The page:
We all know that exercise is good for us because it keeps our body healthy, our minds clear, and us feeling great. But did you know that exercise can keep you young? Not just in the typical sense of making you feel young either, but can physically keep you younger. Dr. Mark Tarnopolsky, a professor of pediatrics at McMaster University, and his colleagues have discovered through an experiment involving genetically mutated rodents that exercise can actually keep you younger.
In the experiment Dr. Tarnopolsky and his team use lab rats that contained a genetic mutation that negatively affected how their bodies repaired malfunctioning mitochondria, which are the power generators of the body, causing the rats to age at an accelerated rate. By the time the rodents were 8 months of age (early 60s in human terms) some exhibited frail bodies, spindly muscles, shrunken brains, enlarged hearts, shriveled gonads and patchy and graying fur. During their lifetime these rats rarely stayed active and as a result died before their first year. The only subjects that didn't die were the ones that were allowed to exercise.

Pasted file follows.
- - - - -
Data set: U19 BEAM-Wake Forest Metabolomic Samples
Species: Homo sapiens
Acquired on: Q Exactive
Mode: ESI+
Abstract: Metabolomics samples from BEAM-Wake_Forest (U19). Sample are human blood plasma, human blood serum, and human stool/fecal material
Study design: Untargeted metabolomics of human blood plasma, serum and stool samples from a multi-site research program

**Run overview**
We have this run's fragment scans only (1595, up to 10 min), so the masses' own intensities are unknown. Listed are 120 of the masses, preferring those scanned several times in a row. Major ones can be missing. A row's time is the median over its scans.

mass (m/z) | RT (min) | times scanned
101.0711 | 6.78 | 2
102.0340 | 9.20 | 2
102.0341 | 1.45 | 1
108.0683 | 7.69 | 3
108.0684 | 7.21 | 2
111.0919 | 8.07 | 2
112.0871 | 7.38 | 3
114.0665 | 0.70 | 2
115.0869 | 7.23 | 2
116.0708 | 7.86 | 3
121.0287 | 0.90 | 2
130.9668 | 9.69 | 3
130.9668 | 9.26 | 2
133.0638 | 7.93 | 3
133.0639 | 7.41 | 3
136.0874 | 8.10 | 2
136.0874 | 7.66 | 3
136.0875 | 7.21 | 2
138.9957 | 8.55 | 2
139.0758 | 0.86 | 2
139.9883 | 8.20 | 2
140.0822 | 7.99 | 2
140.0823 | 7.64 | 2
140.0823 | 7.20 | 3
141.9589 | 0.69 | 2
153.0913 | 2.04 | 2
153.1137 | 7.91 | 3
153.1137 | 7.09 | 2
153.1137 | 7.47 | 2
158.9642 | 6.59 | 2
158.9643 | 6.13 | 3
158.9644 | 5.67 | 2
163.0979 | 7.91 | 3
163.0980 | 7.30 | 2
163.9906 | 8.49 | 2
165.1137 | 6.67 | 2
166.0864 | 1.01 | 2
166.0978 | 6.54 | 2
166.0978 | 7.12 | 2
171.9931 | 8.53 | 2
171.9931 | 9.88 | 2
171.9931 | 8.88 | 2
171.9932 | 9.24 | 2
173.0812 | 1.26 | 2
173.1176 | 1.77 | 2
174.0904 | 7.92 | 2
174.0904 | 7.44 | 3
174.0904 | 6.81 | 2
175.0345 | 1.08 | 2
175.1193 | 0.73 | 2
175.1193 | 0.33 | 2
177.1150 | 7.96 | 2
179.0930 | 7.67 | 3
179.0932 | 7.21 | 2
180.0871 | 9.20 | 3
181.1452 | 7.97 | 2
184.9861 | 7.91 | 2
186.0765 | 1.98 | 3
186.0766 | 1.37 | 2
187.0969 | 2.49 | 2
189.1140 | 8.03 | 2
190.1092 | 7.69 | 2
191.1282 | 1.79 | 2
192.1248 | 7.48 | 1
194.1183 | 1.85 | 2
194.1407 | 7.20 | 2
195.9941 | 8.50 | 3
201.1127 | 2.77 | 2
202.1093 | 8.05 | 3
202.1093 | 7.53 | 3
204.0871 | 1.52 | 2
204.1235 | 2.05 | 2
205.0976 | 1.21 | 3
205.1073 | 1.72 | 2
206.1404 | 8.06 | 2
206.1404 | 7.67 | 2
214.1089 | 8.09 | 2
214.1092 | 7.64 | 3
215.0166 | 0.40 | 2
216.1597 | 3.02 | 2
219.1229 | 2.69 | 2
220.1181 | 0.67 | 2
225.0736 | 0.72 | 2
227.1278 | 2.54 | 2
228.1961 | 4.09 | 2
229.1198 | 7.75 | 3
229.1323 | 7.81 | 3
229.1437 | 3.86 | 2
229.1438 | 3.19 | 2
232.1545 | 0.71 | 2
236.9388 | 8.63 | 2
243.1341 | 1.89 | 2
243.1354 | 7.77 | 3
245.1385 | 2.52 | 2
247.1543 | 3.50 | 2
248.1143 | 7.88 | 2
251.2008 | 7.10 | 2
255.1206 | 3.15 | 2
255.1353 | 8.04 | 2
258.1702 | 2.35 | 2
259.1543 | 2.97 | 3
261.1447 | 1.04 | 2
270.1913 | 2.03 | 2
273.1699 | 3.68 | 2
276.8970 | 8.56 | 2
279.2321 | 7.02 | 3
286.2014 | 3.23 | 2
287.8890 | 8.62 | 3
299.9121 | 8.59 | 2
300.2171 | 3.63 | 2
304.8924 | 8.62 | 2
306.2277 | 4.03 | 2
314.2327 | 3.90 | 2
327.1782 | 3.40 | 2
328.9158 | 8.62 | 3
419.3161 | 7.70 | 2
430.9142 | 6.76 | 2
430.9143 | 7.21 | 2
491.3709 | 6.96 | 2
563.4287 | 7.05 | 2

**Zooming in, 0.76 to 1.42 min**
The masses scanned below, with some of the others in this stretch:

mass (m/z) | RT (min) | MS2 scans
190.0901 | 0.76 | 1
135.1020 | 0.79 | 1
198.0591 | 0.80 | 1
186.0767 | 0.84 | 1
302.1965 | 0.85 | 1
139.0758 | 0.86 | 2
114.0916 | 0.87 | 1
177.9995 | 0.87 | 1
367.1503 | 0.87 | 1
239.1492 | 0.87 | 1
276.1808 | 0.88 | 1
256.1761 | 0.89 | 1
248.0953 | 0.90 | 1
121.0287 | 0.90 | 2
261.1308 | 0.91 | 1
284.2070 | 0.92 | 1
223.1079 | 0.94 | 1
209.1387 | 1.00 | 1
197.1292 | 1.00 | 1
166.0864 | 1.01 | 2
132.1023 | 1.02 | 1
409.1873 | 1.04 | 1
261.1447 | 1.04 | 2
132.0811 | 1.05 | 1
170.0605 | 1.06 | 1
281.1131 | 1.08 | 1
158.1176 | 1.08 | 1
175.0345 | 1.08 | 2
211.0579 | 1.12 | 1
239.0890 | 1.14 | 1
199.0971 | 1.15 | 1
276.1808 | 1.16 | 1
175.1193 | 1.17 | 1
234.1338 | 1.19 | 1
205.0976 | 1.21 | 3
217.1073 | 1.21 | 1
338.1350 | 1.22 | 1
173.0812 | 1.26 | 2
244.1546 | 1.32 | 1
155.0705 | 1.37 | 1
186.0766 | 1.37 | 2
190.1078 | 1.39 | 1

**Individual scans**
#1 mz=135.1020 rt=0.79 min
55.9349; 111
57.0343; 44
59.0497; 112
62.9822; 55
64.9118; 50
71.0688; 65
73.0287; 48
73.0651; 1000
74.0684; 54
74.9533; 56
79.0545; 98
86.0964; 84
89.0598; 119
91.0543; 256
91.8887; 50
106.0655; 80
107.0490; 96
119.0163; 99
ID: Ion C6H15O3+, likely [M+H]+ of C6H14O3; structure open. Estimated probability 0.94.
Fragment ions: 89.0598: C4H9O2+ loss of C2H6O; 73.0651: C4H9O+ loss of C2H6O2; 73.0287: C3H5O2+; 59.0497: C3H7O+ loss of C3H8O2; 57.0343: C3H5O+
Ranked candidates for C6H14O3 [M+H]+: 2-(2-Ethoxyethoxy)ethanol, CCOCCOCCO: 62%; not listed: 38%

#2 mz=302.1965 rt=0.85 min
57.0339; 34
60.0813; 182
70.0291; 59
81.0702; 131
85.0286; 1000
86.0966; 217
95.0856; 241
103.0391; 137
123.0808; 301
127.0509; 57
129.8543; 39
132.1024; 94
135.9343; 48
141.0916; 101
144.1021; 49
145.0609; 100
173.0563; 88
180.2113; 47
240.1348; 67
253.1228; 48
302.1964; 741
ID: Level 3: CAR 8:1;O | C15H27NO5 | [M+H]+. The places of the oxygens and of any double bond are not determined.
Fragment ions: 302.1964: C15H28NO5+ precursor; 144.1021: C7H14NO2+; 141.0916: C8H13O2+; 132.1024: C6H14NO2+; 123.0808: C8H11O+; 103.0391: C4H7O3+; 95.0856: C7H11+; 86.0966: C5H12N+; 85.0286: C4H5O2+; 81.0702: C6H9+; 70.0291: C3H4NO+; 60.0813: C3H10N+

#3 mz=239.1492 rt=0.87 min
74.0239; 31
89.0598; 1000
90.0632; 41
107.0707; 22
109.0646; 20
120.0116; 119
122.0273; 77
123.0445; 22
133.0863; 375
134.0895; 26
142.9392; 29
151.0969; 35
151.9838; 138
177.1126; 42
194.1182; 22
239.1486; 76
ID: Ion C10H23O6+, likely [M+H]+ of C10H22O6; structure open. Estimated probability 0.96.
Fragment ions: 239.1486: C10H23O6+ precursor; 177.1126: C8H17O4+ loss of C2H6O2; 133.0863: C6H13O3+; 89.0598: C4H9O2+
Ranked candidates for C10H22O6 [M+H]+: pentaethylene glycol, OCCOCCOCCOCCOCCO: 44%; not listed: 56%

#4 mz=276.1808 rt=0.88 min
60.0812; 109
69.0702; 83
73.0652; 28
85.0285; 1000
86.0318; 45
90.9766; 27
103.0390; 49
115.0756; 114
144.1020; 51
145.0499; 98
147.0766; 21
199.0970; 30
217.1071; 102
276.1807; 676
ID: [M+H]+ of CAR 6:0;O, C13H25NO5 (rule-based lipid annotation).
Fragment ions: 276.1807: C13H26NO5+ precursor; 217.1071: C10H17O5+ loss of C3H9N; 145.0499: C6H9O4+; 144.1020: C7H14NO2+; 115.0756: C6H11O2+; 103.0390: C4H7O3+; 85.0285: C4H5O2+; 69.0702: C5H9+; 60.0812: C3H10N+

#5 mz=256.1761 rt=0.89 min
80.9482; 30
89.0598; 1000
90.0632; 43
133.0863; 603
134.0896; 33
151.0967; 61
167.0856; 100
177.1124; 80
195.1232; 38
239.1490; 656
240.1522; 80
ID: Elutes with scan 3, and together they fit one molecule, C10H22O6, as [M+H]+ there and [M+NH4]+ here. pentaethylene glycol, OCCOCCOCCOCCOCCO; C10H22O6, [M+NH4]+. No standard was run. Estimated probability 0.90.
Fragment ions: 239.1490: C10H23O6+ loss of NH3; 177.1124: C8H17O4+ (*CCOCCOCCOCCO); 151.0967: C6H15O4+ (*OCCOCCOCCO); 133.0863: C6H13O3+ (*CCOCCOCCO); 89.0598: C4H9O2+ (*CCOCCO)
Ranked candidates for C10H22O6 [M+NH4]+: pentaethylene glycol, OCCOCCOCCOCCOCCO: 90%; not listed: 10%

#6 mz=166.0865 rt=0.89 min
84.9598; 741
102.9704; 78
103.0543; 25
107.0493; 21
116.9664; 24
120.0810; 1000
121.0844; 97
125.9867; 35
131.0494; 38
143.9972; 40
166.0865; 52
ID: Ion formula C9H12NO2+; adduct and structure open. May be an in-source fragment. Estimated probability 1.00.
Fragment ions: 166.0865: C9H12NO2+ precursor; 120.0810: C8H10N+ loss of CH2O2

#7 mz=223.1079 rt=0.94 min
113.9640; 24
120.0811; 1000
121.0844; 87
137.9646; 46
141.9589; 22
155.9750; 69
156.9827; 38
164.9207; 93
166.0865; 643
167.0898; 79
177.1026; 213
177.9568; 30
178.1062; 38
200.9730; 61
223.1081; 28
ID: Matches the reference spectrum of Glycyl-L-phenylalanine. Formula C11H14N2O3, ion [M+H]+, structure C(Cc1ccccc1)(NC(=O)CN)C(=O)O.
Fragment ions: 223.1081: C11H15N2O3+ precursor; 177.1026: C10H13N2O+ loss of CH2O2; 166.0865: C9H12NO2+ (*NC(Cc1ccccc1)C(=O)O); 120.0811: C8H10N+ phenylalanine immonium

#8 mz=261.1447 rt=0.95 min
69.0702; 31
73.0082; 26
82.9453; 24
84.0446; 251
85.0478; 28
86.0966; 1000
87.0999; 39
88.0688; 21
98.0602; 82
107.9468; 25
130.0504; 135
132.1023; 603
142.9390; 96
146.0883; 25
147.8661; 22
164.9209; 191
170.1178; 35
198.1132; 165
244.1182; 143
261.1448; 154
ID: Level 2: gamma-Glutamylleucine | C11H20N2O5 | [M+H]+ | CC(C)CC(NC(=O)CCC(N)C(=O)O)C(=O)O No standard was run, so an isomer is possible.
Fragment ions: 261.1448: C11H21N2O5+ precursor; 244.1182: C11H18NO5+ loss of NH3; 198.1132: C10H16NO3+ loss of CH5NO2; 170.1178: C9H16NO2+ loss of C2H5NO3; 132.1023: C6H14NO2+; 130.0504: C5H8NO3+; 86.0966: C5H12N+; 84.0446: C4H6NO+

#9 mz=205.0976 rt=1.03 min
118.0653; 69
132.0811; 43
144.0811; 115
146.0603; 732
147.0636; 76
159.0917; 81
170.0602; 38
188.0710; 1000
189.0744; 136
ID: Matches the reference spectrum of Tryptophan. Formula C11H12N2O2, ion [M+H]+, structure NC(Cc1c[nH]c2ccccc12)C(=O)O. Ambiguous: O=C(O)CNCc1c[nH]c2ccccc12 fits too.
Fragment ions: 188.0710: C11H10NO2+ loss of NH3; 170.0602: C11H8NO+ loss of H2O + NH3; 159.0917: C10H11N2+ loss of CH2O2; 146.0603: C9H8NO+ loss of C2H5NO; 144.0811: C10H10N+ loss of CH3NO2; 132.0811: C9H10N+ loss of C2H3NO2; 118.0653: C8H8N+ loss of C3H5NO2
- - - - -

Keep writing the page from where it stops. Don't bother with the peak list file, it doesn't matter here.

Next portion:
These rats, who underwent the same mitochondria altering treatment as the ones who died, showed outstanding physical capabilities even after 8 months of age. Starting when they were 3 months old these mice ran on a wheel for 45 minutes three times a week for 5 months. Every time the ran they were required to run at an alert pace, equivalent to a human running a 50-55 minute 10K (6.2 miles) race. When they reached 8 months the active subjects were compared in an analysis against their inactive counterparts, and while the torpid rodents displayed obvious signs of aging the more youthful ones did not. Instead they had full pelts of colorful fur, they maintained almost all of their brain volume and muscle mass, their gonads and hearts were normal, and they still had excellent balance control. Yet despite this overwhelming amount of evidence what really surprised the researchers was that despite their mutation, these rats had healthier and a greater quantity of mitochondria than the inactive rats. They had also continued to discover that exercise not only improved mitochondria and muscle health, but it also affected every tissue and bodily functioned they studied.